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The Count of Monte Cristo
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The Count of Monte Cristo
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  • "You were saying, sir"—said Fernand, awaiting with great anxiety the end of this interrupted remark.
  • Old Dantes was dying with anxiety to know what had become of Edmond.
  • Faria started: "Have you, indeed?" cried he, raising his head with quick anxiety; "pray, let me know what it is you have discovered?"
  • The sick man was not yet able to speak, but he pointed with evident anxiety towards the door.
  • It was therefore near seven o’clock; but Edmond’s anxiety had put all thoughts of time out of his head.
  • On the staircase they met a beautiful girl of sixteen or seventeen, who looked with anxiety at the stranger.
  • On the 1st, Morrel returned; he was awaited by his family with extreme anxiety, for from this journey to Paris they hoped great things.
  • "Sire," said Villefort, "I will render a faithful report to your majesty, but I must entreat your forgiveness if my anxiety leads to some obscurity in my language."
  • Which is undergoing great fatigue and anxiety, my dear duke, when we have a telegraph which transmits messages in three or four hours, and that without getting in the least out of breath.
  • Emmanuel received him; this young man was alarmed by the appearance of every new face, for every new face might be that of a new creditor, come in anxiety to question the head of the house.
  • As for his suspicions, once on terra firma, once that he had seen the indifferent, if not friendly, appearance of his hosts, his anxiety had quite disappeared, or rather, at sight of the goat, had turned to appetite.
  • Bertuccio, crouched in the corner of the carriage, began to examine with a feverish anxiety every house they passed.
  • Oh, real enough, from anxiety doubtless,—at any rate they postponed the matter for two months.
  • The major looked at the count with an indescribable expression of anxiety.
  • The major awaited the conclusion of the postscript, apparently with great anxiety.
  • "Now," said Monte Cristo "as to the mother of the young man"— "As to the mother of the young man"—repeated the Italian, with anxiety.
  • "Then," said the young man, with anxiety, "I shall be sure to be placed in an agreeable position."
  • He was intently watching for a shadow to appear among the trees, and awaiting with anxiety the sound of a light step on the gravel walk.
  • He had himself a daughter about her age, but whose life was one continued source of anxiety and fear to him from her mother having been consumptive.
  • Valentine was ignorant of the cause of this sorrow and anxiety, and as it was not his accustomed hour for visiting her, she had gone to the spot simply by accident or perhaps through sympathy.
  • Madame Danglars, in whom the events we have related had caused deep anxiety, had hesitated about going to Madame de Morcerf’s, when during the morning her carriage happened to meet that of Villefort.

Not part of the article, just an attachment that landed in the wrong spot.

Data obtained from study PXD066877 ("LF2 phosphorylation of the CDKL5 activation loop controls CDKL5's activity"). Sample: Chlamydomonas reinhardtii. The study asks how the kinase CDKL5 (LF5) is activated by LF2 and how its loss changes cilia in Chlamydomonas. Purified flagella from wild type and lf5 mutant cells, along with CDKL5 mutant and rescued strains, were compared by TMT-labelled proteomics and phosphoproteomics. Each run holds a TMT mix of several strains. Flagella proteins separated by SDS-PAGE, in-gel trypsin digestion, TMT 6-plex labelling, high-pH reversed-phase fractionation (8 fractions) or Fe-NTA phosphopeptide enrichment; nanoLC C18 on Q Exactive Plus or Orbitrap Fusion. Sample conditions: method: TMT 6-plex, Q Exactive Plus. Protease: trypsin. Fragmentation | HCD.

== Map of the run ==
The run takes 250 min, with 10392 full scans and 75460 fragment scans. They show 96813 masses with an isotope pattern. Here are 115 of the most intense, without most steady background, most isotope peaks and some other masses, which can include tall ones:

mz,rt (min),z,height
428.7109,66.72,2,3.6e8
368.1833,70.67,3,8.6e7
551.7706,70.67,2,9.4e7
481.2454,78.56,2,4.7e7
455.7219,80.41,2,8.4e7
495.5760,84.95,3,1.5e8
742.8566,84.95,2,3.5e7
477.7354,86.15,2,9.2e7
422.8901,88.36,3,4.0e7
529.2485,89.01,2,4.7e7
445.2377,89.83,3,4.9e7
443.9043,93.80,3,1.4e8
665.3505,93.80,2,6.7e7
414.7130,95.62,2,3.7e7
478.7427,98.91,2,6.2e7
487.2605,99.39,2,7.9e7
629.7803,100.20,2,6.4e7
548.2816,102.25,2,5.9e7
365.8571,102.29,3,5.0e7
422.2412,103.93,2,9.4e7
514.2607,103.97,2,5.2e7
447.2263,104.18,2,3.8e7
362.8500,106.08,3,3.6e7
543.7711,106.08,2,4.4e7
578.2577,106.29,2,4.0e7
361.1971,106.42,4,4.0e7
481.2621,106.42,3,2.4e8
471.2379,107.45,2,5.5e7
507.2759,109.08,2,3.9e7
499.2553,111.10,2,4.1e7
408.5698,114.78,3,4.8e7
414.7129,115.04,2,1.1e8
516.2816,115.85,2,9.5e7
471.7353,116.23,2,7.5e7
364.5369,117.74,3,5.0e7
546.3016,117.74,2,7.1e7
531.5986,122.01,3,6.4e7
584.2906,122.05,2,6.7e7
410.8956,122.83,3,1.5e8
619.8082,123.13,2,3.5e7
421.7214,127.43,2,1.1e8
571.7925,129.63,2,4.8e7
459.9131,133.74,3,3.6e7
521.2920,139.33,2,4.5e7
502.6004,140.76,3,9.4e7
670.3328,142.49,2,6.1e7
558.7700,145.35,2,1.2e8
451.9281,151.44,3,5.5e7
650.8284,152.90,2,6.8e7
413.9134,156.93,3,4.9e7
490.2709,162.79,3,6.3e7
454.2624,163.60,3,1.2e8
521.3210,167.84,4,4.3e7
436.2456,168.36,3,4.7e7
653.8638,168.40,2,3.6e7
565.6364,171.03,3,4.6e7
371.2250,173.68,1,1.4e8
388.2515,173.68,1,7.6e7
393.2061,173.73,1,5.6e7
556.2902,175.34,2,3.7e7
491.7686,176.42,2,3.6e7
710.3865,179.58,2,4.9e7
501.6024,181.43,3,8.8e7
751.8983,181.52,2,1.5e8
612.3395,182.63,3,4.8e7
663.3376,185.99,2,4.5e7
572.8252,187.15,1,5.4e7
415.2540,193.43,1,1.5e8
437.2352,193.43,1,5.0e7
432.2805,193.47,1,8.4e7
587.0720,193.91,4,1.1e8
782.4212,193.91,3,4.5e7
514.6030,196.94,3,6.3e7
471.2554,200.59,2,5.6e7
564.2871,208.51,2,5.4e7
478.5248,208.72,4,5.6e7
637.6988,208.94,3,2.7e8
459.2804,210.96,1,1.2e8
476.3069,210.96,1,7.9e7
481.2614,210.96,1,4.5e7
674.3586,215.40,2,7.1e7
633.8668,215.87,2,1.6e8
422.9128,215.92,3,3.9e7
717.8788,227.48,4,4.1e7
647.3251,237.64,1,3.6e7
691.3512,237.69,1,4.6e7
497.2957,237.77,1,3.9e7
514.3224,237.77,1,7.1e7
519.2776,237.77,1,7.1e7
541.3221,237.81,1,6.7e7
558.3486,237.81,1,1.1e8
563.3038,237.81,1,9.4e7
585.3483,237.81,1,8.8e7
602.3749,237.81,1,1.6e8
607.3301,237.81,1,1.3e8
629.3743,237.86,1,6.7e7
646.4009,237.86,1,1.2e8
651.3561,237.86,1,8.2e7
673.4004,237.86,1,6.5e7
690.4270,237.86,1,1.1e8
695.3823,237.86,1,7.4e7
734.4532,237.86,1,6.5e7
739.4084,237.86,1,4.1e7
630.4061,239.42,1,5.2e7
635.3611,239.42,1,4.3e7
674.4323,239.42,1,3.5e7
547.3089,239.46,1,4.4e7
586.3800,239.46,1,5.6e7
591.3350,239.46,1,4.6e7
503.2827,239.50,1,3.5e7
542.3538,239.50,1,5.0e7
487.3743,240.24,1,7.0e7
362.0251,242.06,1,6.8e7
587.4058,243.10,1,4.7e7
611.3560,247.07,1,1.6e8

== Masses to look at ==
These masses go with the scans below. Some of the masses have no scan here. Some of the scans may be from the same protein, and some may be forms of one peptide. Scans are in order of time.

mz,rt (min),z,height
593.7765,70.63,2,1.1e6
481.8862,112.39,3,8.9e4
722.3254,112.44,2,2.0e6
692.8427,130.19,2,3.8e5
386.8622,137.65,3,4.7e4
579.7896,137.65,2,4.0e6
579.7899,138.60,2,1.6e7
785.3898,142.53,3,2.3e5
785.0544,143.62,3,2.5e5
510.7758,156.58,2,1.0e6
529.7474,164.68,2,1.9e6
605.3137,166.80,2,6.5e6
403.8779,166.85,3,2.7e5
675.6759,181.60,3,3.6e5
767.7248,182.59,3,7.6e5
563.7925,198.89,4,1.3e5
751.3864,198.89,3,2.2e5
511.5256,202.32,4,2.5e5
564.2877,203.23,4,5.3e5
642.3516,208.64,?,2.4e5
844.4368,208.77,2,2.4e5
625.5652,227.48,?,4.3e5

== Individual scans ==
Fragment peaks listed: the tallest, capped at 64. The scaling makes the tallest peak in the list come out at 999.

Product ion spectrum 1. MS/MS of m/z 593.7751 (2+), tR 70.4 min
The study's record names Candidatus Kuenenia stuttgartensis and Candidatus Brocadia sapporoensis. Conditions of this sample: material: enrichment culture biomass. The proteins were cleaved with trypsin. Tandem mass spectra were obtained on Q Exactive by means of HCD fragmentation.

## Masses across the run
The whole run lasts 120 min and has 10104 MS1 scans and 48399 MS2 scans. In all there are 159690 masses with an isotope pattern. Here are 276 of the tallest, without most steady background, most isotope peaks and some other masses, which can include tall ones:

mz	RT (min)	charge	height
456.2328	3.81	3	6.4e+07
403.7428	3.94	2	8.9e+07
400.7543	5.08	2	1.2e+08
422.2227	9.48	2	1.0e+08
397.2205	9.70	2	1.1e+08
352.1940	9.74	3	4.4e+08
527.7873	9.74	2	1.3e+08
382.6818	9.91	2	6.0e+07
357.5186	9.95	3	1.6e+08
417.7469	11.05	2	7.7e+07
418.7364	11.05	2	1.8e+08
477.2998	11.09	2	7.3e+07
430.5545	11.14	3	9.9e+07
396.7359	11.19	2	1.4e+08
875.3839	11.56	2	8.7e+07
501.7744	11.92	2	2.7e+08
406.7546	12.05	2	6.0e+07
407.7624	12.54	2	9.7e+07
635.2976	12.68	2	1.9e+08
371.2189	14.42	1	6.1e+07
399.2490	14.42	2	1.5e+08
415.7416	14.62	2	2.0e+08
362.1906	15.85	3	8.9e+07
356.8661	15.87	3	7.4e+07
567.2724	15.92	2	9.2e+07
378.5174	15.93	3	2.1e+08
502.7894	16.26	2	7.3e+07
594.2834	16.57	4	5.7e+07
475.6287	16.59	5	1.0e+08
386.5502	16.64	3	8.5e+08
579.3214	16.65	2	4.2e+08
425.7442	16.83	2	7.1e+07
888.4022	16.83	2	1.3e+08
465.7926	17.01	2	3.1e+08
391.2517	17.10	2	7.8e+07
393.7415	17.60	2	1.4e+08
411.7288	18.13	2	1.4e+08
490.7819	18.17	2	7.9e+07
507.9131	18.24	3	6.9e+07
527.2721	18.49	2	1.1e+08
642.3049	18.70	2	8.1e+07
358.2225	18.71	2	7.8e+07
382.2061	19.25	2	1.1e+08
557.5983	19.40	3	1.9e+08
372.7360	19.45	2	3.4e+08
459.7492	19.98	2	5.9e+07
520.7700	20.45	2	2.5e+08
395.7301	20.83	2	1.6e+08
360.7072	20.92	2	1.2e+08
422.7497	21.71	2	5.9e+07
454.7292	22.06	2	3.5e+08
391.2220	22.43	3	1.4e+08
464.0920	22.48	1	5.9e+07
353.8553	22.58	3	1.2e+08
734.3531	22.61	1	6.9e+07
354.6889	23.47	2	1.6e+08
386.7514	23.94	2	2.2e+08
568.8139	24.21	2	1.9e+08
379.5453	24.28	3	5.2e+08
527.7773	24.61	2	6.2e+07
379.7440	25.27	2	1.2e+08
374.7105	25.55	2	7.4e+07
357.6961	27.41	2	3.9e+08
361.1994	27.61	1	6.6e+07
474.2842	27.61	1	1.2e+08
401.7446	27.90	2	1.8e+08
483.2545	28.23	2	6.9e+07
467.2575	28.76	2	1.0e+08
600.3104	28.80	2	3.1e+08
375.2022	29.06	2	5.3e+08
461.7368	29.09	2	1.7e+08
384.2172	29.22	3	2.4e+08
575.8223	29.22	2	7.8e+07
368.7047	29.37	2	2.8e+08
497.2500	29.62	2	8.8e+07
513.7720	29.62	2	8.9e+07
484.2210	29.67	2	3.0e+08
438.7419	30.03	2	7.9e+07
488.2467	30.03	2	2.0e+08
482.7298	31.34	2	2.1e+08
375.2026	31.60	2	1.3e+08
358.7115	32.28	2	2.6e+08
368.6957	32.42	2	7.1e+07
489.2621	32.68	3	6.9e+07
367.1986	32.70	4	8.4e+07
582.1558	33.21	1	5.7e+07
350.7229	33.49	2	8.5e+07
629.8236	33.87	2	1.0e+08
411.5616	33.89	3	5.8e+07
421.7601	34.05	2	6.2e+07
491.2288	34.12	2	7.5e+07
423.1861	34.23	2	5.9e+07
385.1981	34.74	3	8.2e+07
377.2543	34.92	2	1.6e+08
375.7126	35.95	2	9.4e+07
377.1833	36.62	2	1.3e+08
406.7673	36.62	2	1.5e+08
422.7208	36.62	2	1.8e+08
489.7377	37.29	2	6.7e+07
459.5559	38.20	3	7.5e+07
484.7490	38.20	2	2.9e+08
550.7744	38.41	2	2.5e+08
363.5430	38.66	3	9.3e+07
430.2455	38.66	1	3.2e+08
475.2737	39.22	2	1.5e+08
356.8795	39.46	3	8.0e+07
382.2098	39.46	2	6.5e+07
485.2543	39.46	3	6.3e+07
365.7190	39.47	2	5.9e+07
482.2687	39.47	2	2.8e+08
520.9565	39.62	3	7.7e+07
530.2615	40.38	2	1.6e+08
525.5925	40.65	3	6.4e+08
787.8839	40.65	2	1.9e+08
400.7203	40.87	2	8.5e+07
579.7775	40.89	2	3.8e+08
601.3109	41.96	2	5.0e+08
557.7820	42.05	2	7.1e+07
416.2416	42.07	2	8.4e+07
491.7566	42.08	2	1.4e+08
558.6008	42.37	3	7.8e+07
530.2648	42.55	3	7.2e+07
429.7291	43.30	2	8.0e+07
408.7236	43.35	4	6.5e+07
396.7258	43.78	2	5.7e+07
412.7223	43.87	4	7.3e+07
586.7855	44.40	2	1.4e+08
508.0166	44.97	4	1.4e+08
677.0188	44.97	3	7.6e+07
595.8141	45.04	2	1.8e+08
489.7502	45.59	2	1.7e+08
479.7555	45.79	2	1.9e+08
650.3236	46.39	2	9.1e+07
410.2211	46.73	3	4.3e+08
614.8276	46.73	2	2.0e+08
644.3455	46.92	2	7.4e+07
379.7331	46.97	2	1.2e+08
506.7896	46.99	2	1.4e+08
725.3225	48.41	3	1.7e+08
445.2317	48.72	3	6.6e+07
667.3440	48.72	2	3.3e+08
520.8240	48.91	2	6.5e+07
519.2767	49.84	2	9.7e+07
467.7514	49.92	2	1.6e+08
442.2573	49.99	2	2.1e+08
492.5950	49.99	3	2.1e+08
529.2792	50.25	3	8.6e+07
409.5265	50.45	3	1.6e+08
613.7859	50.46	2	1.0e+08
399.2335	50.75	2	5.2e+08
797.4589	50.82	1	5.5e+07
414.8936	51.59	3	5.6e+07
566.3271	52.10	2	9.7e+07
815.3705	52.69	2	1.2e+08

• One day, Benedetto, who had been gone from the house since morning, to our great anxiety, did not return until late in the evening, dragging a monkey after him, which he said he had found chained to the foot of a tree.
  • A cloud settled on his brow, evincing decided anxiety and uneasiness, instead of the expression of offended pride which had lately reigned there.
  • "So much the better; yet you have something to tell me?" replied the count with increased anxiety.
  • I must reach Compiegne to-night, or I shall cause deep anxiety to my family.
  • A pallor overspread the young man’s forehead, and he looked around him with anxiety.
  • The count’s anxiety was manifested by a bright color which seldom appeared on the face of that imperturbable man.
  • Come, ease me of my anxiety, or else frighten me at once.
  • "Well?" asked Madame Danglars, with an anxiety easy to be understood.
  • He resolved to end his anxiety.
  • Five minutes after the door-keeper again appeared; all eyes were fixed on the door, and I," said Beauchamp, "shared the general expectation and anxiety.
  • The assizes, also, were about to begin, and Villefort, shut up in his room, exerted himself with feverish anxiety in drawing up the case against the murderer of Caderousse.
  • Almost before the key had turned in the lock, and before the departing steps of the jailer had died away in the long corridor he had to traverse, Dantes, whose restless anxiety concerning his friend left him no desire to touch the food brought him, hurried back to the abbe’s chamber, and raising the stone by pressing his head against it, was soon beside the sick man’s couch.
  • "Count," said Emmanuel, when they were at the end of the Place Royale, "put me down at my door, that my wife may not have a single moment of needless anxiety on my account or yours."
  • As he passed by M. Noirtier’s room, he perceived two figures through the half-open door; but he experienced no curiosity to know who was visiting his father: anxiety carried him on further.
  • He had not been more than ten minutes in the drawing-room before he drew Danglars aside into the recess of a bow-window, and, after an ingenious preamble, related to him all his anxieties and cares since his noble father’s departure.
  • The piercing eye of Monte Cristo glanced through clusters of bushes and trees, and was soon relieved from all anxiety, for seeing a shadow glide between the yew-trees, Monte Cristo recognized him whom he sought.

  • There are no more uses of "anxiety" in the book.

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  • She suffers from more than the usual pre-test anxiety.
  • It is a vicious cycle in which worry leads to a drop in the stock market and the drop in the stock market leads to increased anxiety.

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